A DANCE school owner from Bradford who only held three classes before being shutdown for the second time has described her “frustration” over the easing of restrictions.

Paris Cherise Braithwaite-Hamilton operates two schools in the heart of West Bowling and 140 miles away in Anglesey, Wales.

And while her Welsh dancers have performed socially-distanced for the past four weeks, continued restrictions for the BD4 area mean she is unable to even operate outdoor classes.

Now, as dance schools across the Aire and Worth Valley prepare to reopen, she is appealing to Bradford Council and the Government to reopen all dance schools in line with the return to education.

She watched as groups of 30 footballers gathered in the field next to her outdoor class of five dancers and respected the decision to close back down, she said.

But as classrooms prepare to welcome back groups of 30 students, Paris is asking why her classes of five are not allowed, expressing concerns for those children who might mix with other dancers allowed to do what they love based on their postcode.

From next week she can run her PE dance classes in a school but not the sessions under Paris Cherise Dance Company.

Bradford Telegraph and Argus:

She’s compared her situation to the beauty industry, which was unable to open until July 13, while  barber shops and hairdressers served clients from July 4.

“It’s just boiling down to frustration,” Paris said.

“Up until yesterday evening we’d been really patient. To keep the kids involved we were doing Zoom lessons. We were doing that up until the end of July. They said on 21st July they could open them.

“We stopped the Zoom sessions as we realised they wasn’t enjoying it. With me having so many children, I was having to mute the children.

“We started the outside sessions in groups of five. Then two weeks they changed it that we couldn’t meet people outside our household.

“We all got in our minds, we’re going back as schools are back this week. We thought seriously they’ll be allowed back.

“It’s really infuriating.

“We always laugh and joke and say we’re more than a dance school, we all call each other family. They just want to get back to dance. I just rang them up and spoke to them. Some of them are there 4 till 8 two days a week. When we’re rehearsing for shows it can be four days. It’s upsetting. They want to go back into something they love. Their brothers can play football.

“I’d be more than happy doing what football teams are doing.

“I’ve had no business for five months with no income. It’s not even about that anymore, it’s about my mental health and the children.”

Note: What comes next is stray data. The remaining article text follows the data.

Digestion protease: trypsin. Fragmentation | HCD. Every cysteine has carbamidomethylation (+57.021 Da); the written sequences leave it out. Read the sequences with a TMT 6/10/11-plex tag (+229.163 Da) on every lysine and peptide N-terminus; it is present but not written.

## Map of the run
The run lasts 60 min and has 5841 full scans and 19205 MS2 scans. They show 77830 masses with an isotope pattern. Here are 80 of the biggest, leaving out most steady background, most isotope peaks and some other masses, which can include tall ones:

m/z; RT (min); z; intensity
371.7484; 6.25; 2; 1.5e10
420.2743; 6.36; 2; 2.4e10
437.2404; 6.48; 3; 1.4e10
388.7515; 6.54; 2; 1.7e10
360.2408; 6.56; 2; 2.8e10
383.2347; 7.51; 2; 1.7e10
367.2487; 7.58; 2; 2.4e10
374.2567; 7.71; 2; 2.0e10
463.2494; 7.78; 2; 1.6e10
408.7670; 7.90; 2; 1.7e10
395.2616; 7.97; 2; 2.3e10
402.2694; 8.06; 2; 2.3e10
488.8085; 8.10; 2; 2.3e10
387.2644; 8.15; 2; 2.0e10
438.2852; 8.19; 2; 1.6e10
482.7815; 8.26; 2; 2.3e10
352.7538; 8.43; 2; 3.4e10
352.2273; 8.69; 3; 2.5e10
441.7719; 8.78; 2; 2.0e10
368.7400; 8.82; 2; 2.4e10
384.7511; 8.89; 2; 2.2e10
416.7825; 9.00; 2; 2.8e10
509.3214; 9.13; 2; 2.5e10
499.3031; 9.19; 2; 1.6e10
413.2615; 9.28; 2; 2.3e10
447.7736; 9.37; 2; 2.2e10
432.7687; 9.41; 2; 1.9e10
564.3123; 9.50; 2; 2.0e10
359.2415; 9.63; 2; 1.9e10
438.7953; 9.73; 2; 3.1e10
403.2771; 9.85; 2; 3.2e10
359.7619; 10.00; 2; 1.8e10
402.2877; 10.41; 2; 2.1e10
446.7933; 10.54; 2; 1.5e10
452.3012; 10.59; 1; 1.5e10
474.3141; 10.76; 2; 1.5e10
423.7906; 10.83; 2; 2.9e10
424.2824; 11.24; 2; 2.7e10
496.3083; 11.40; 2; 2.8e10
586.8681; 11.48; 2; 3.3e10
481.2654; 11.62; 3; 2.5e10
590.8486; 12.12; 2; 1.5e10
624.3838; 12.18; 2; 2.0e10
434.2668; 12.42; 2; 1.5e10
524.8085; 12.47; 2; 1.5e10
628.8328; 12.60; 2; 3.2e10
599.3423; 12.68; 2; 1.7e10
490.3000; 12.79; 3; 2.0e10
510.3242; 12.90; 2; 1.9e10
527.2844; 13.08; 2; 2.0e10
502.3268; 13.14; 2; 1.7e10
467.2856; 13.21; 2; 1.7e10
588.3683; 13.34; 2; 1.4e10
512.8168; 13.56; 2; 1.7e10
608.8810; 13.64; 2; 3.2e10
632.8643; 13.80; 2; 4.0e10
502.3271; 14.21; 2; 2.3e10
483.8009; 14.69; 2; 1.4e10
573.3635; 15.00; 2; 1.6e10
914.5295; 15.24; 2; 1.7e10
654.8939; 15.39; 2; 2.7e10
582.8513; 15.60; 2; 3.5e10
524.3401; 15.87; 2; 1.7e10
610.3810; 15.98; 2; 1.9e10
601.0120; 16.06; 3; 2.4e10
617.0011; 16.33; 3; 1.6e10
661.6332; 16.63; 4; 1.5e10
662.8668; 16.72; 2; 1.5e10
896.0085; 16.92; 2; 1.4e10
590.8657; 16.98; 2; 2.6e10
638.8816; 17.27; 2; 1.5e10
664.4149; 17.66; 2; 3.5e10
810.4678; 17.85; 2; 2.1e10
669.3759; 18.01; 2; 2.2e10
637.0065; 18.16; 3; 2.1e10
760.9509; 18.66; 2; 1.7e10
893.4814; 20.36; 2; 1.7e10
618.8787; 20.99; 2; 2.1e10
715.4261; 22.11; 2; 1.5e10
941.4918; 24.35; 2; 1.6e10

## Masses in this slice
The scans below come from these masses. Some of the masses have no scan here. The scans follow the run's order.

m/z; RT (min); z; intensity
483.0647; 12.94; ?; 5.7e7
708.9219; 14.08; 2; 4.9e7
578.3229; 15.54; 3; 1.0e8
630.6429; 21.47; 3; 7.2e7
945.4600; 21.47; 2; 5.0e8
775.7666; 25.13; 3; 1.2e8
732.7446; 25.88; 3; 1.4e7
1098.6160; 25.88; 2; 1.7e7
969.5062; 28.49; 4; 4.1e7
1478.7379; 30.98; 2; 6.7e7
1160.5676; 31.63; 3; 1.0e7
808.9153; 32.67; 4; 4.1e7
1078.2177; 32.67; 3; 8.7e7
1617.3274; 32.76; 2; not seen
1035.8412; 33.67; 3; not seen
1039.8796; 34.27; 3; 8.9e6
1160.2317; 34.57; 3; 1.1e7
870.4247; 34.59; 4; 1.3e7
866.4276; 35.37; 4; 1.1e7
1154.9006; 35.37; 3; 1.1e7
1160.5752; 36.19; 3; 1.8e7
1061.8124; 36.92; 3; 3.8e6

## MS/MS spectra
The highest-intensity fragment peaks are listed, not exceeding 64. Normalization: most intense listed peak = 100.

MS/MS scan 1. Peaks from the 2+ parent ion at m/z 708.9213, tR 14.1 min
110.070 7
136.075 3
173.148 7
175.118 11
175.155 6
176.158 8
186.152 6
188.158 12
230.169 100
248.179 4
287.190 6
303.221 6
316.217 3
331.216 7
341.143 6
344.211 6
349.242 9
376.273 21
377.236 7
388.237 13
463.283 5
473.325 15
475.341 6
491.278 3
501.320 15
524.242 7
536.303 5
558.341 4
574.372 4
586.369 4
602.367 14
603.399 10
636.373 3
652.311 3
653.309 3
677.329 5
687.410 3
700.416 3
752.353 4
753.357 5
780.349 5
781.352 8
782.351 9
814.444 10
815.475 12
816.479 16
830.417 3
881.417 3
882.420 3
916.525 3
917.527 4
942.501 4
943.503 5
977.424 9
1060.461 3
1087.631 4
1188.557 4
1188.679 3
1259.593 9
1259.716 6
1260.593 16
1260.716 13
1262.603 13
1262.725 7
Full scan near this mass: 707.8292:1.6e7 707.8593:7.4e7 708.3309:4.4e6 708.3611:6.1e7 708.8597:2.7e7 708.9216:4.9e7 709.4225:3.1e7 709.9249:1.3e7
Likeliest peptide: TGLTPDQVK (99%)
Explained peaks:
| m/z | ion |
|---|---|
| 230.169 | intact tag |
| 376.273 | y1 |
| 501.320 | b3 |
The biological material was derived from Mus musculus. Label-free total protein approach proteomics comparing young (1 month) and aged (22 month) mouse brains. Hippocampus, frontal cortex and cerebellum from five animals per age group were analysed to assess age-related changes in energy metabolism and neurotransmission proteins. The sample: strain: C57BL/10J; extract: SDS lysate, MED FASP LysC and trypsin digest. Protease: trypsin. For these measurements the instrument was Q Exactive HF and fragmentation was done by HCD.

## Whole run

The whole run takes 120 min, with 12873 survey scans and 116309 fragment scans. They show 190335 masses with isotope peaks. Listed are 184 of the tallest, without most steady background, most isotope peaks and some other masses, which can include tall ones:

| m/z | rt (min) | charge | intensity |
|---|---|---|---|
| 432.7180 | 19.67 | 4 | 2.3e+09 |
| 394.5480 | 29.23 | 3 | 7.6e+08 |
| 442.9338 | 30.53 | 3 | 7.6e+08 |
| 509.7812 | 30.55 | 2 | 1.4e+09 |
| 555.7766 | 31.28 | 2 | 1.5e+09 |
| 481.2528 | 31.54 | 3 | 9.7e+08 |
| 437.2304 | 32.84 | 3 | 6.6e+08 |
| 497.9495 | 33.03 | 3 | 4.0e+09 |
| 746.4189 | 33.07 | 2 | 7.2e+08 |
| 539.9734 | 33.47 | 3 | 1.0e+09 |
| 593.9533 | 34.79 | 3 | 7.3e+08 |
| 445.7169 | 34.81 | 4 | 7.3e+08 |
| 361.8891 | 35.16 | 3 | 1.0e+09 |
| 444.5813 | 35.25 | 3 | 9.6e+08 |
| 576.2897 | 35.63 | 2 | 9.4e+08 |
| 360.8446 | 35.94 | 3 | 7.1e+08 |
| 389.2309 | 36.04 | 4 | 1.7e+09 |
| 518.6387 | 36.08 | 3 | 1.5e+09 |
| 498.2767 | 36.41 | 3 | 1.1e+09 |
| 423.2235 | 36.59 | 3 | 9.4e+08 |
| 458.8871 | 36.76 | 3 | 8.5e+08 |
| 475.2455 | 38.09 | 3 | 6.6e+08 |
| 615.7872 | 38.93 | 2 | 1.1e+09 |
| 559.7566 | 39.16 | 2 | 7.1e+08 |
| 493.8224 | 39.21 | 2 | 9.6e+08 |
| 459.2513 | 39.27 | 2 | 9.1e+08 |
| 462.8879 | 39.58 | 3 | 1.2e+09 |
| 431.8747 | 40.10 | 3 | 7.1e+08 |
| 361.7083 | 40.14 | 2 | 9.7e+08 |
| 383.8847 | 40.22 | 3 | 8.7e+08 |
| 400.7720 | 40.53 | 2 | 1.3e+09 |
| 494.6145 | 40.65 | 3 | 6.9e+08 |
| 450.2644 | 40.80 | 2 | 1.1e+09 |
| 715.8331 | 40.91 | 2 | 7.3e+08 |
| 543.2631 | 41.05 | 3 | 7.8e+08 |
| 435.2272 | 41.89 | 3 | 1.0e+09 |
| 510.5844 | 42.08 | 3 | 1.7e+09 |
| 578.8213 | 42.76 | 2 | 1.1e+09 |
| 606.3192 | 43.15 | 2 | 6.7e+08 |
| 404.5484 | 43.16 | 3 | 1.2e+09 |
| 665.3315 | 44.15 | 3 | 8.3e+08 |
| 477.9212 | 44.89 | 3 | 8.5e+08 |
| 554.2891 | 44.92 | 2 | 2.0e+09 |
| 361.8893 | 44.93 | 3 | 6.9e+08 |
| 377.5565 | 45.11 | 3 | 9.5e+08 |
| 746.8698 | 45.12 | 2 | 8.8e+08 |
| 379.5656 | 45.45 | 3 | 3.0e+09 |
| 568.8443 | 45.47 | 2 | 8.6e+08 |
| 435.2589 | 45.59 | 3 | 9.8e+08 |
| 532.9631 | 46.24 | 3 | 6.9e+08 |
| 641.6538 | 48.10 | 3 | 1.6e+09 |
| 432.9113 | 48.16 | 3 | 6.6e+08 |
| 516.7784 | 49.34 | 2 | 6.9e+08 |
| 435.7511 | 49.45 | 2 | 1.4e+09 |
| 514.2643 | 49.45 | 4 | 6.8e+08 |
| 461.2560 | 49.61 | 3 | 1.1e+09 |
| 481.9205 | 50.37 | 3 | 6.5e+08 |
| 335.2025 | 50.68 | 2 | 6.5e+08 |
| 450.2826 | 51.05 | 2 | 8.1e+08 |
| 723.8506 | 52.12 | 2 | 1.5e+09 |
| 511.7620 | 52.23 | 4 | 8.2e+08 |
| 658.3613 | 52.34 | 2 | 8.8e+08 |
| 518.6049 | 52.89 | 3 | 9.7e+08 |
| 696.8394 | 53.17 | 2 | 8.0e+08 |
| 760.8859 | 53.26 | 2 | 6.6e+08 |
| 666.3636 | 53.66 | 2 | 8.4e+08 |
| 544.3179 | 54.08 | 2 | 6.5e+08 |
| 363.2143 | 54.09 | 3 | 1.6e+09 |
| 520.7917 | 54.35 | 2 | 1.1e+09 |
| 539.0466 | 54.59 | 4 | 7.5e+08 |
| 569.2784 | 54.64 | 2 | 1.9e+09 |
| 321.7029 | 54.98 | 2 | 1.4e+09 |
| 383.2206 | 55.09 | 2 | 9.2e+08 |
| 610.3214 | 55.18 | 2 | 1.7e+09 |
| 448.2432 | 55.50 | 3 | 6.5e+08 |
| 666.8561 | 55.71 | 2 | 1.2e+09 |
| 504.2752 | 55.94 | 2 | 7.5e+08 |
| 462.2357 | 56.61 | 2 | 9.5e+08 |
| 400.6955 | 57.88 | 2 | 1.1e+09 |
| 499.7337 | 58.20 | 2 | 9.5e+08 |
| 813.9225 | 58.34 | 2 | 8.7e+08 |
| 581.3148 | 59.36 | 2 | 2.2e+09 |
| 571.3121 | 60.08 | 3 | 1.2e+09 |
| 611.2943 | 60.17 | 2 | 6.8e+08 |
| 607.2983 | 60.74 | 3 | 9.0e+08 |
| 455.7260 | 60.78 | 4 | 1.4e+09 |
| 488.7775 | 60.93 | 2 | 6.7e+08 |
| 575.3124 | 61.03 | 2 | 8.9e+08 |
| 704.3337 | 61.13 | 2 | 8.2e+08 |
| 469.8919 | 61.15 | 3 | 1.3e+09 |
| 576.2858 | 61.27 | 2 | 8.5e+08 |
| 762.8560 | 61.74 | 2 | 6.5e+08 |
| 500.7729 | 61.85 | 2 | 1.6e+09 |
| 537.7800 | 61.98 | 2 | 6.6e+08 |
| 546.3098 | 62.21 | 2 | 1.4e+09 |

Referring to the Government’s Better Health push, Paris added: “It’s really infuriating because I’m having students where they’ve seen those adverts in magazines and TV saying ‘Fight child obesity, think about healthy eating’. We’ve got a push to eat out scheme at McDonald’s and I’m getting enquiries about the dance school but I’m having to turn them away. None of it makes sense.”

Bradford Telegraph and Argus:

For many of her dancers, performing is an escape and helps manage mental health and wellbeing.

Before breaking down into tears, eight-year-old Isabelle Quirke said: "I’m really sad that I cannot go to dance, I miss dance and all my friends and miss Paris and Miss Makayla. It’s a big place, we could all stay apart and make sure we wash our hands, all I want to do is dance.”

From the eyes of someone in Wales, the situation appears “odd”.

Claire Thomas, a mum of two of Paris’ dancers living in Holyhead, said: “It’s really odd. The children are all getting back into school. They can go to school and there will be small groups. Our classrooms are taking 30 children. I know if Paris is there they get smaller groups. It doesn’t make sense, like we can have 30 children in a classroom all close to each other. It’s really confusing.”

Her 11-year-old and nine-year-old daughters have been back at dancing for four weeks.

Claire’s eldest daughter, Ellise Chiocchi, said: “It’s been really, really good. I’ve really enjoyed being back at dance. It’s nice to see everyone and Paris and I’m really enjoying being back. It was quite difficult to not be at the centre because it was hard to do it online. I think I was really missing everyone and being at dance.”

Bradford Telegraph and Argus: